Mysterious Rheged! Had Urien’s intentions come to fruition! Better yet, King Gwenddleou/au winning at Ar(f)derydd and the olde ways prevailing. Myrddin/Merlin; Cornwall, always mentioned in books of Celts, Cumberland/Cumbria forgotten…Cwbraic, P-Celtic or “Old ‘Welsh'”, “Welsh” an Angle word for “foreign” or alien…stopped being spoken in Southern Scotland around the C13th (although spoken in parts of Cumbria into the early C20th.) Cwbraic heading SOUTH and the south of the country called Cymru denying its existence, the North ? Yr Hen (G)Ogledd and Cwbraic from where their language camelaughed at as “the thin language”, Northern heroes relocated South; the LIES of Geoffrey of Monmouth, although Welsh aristocracy claimed descendency from Cumbria and Southern Scotland….When Cunedda, the Gododdin (Lothian, centred around Edinburgh/Din Eidyn) warrior headed south to rid Wales of “Scots”(=Irish), his stories of the heroic deeds of the Northmen not written down, who was to stop them? “Gwyr Y Gogledd” changed to the Men of the North-WALES! Yr Hen (G)Ogledd am Byth! Cumbria and Scotland together in peace. Nature worship. Blssings. )O( X

    • Penny, I think you’ve just summed up this entire blog in one paragraph 🙂

      I suppose all kinds of places could have felt culturally different if history had turned otherwise. But it is funny that places like Cornwall and even parts of Somerset claim a ‘celtic’ heritage when Cumbrians – despite the place name, as you say – seem to have forgotten theirs in favour of the vikings.

      Thanks for coming over. Joy to you and yours! 🙂

          • I must apologise for being a little opiniated; I am biased! I don’t hate everyone from anywhere, I DO, however get a little tired oof folk overlooking some of the most incredible, beautiful, magical and well, ineffable (and ineffable ocular!) places not just on these Isles but in the world, limited though my knowledge is. All I express or say is only my own feelings…and at any time, like after reading comments that are untrue, historically/factually, or an attack on my and others’ own supposedly “free” opinions. I love Cornwall, too; against the odds they pulled through. It is a place so beautiful it boggles the mind (great use of grammar there!). I remember, years ago, folk down there saying they were “travelling to England tomorrow”. Recently I heard the phrase “People’s Republic Of Cornwall”. I think “People’s Republic Of Rheged” would be good! (All friends welcome…) Coming from a family that would fight against each other many centuries ago, can make a person forget the good. I also love Scotland. I prefer the auld ways )O( but each to their own, Live and let Love. I do not like the North/North West/Lowlands attacked in any way and its Heroes, the Gwyr Y Gogledd of Celtic Cumbria and Southern Scotland relocated to another time let alone another PLACE though for Political and Religious reasons.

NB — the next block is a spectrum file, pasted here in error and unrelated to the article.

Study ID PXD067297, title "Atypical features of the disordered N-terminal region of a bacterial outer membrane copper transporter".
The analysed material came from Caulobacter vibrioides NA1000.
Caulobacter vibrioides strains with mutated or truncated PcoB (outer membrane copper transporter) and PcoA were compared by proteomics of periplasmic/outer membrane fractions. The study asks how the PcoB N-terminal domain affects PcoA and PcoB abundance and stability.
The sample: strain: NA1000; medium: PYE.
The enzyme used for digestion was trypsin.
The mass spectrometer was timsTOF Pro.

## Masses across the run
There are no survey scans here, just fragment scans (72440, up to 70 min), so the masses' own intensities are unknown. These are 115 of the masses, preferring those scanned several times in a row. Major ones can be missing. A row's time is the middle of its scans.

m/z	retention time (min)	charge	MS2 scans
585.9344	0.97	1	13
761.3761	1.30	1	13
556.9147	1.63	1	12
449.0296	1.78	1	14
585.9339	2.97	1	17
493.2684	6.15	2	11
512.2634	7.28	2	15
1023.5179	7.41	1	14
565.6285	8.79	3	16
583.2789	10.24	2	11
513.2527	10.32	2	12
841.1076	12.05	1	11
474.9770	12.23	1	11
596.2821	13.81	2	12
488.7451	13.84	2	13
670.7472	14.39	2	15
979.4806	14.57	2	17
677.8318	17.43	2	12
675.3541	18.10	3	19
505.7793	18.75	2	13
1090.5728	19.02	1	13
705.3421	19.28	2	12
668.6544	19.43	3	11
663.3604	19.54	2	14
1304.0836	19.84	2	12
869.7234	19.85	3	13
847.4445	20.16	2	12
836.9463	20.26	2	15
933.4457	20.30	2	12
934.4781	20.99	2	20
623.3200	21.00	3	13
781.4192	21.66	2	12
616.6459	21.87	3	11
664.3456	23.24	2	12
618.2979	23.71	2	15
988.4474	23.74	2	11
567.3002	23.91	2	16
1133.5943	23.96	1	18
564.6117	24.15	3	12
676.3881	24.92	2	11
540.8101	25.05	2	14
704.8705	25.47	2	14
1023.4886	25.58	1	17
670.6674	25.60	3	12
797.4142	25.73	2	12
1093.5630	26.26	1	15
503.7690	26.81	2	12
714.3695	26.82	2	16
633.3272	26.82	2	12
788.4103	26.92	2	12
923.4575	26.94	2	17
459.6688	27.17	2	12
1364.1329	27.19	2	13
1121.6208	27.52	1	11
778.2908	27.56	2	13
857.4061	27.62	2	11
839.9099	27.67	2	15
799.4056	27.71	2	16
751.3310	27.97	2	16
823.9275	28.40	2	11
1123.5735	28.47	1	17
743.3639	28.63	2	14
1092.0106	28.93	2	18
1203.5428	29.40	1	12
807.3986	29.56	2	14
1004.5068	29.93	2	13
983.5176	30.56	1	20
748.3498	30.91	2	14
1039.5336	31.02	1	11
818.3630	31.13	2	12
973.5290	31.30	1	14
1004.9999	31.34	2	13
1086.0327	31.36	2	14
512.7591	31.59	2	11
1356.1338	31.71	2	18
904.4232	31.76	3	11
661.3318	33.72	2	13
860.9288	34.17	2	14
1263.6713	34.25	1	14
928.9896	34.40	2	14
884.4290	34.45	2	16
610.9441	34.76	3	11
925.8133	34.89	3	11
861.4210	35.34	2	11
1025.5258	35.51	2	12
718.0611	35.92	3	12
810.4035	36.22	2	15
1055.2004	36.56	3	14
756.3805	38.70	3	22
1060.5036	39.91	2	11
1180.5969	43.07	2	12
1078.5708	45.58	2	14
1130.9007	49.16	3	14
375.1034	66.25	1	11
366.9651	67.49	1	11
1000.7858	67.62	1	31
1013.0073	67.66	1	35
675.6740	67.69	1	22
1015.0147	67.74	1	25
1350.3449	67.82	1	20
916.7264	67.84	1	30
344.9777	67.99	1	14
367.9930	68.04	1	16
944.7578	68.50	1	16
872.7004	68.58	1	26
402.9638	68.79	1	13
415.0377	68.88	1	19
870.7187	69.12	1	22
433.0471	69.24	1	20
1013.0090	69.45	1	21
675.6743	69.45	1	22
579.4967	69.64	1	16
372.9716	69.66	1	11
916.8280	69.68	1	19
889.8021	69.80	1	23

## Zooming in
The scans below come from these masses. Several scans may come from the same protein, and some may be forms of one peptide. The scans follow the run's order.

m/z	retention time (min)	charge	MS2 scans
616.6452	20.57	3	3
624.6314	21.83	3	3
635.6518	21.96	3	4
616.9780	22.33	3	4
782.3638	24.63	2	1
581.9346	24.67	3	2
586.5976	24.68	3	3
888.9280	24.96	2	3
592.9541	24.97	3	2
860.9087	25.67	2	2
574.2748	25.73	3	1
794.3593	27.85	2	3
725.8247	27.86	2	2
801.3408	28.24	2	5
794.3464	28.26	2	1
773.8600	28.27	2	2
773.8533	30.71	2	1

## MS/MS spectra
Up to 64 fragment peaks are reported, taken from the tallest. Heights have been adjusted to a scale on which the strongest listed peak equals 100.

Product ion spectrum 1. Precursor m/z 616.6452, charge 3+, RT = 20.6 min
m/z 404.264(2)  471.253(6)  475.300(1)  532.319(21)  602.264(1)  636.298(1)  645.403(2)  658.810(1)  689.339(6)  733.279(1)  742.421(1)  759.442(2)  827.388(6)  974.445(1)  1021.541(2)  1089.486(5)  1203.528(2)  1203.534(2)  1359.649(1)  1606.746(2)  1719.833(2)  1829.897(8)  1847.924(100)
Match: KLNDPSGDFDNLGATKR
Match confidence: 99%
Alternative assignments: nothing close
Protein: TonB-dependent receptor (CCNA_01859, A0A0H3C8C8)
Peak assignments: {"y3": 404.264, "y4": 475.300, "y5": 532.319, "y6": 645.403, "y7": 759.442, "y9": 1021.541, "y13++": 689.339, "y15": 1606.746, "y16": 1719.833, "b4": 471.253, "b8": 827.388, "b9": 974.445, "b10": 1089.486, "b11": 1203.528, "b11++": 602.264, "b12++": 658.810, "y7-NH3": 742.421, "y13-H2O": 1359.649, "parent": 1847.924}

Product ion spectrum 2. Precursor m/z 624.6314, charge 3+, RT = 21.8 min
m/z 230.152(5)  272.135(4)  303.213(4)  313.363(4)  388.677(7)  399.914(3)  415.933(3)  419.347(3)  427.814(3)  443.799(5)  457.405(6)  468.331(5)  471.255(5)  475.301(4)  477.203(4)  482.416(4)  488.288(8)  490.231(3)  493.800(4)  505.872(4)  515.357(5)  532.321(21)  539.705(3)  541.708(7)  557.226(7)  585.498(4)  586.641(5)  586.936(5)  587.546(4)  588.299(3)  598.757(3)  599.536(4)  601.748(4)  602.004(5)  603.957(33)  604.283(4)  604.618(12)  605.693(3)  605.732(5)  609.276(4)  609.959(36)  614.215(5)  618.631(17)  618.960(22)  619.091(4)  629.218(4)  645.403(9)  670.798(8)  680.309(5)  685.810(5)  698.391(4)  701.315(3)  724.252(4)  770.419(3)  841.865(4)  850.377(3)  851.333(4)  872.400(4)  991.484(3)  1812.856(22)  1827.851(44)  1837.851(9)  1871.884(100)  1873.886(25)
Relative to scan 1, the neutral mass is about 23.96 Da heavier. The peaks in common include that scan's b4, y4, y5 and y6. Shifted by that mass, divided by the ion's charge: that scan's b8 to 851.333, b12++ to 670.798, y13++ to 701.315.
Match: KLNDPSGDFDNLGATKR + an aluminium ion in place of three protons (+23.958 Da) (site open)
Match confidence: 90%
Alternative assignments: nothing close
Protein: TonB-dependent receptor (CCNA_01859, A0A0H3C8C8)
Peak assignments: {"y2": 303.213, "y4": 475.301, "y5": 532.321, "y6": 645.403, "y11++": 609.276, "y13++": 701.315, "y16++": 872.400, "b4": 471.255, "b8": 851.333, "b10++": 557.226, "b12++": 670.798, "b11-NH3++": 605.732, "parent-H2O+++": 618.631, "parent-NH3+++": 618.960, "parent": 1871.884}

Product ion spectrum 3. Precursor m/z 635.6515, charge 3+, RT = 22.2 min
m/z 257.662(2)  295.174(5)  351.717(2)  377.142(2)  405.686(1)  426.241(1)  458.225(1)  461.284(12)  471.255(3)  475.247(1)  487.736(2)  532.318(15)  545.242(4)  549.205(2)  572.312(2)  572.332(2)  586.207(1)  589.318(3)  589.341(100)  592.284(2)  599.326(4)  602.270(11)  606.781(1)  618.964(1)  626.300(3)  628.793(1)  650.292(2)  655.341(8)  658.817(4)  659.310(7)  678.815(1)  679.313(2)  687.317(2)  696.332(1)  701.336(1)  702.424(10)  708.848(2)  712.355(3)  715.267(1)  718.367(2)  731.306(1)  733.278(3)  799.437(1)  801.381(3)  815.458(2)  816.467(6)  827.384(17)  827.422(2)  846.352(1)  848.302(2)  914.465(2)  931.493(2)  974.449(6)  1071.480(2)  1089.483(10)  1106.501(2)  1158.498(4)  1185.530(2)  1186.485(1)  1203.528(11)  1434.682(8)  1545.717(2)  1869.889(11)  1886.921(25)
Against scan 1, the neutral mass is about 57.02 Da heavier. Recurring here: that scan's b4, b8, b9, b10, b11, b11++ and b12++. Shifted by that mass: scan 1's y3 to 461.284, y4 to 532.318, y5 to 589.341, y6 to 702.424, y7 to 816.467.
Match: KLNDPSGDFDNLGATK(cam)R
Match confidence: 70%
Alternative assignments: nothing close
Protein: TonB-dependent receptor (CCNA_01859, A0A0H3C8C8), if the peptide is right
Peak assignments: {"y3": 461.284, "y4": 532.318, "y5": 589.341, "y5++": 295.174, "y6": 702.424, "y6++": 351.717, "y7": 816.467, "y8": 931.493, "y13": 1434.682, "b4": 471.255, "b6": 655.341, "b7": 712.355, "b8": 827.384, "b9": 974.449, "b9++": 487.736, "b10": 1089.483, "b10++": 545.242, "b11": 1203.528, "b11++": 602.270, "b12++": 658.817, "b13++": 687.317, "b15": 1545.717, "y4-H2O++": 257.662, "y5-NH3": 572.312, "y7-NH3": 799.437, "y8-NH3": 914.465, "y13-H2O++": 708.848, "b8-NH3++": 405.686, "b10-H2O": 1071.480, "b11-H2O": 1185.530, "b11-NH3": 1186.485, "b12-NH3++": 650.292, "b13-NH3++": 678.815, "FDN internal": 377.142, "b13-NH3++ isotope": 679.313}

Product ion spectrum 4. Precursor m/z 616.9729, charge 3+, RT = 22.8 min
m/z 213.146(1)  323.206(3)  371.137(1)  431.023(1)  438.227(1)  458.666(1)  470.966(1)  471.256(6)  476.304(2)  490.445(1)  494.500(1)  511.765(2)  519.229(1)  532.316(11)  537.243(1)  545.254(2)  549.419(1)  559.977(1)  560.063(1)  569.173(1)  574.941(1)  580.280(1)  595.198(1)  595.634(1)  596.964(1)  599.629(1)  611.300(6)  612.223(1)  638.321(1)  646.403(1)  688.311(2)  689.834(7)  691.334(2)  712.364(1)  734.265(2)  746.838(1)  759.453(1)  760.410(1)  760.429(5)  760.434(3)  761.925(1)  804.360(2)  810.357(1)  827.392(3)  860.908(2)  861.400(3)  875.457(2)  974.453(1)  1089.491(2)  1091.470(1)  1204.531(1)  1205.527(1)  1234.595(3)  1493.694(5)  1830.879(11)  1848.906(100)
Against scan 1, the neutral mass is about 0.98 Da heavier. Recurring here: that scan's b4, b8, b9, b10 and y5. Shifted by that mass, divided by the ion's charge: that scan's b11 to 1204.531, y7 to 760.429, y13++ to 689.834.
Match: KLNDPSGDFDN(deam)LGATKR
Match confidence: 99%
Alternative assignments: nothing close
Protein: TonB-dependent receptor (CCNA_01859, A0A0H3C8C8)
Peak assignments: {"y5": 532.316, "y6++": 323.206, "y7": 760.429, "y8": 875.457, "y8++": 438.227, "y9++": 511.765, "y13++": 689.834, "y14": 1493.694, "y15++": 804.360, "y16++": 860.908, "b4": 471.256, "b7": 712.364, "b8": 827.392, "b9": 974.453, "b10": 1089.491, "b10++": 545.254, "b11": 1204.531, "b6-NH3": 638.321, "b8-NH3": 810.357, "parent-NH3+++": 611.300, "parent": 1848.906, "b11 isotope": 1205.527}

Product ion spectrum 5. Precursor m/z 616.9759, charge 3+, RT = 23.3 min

Living near Long Meg (and Her Daughters.) How wonderful! One of my close ancestors was from Penrith…part old Celtic Cumbrian, part Norse. A great mix.
            I desperately hope to get to Long Meg etc, but the weather is awful already and forecast to be moving up here (again!).
            It’s truly a fascinating, diverse (and, too often, tragic) world, but there is so much good waiting to be discovered right under us. Blessings and a great Yule one and all.
            Pen. X.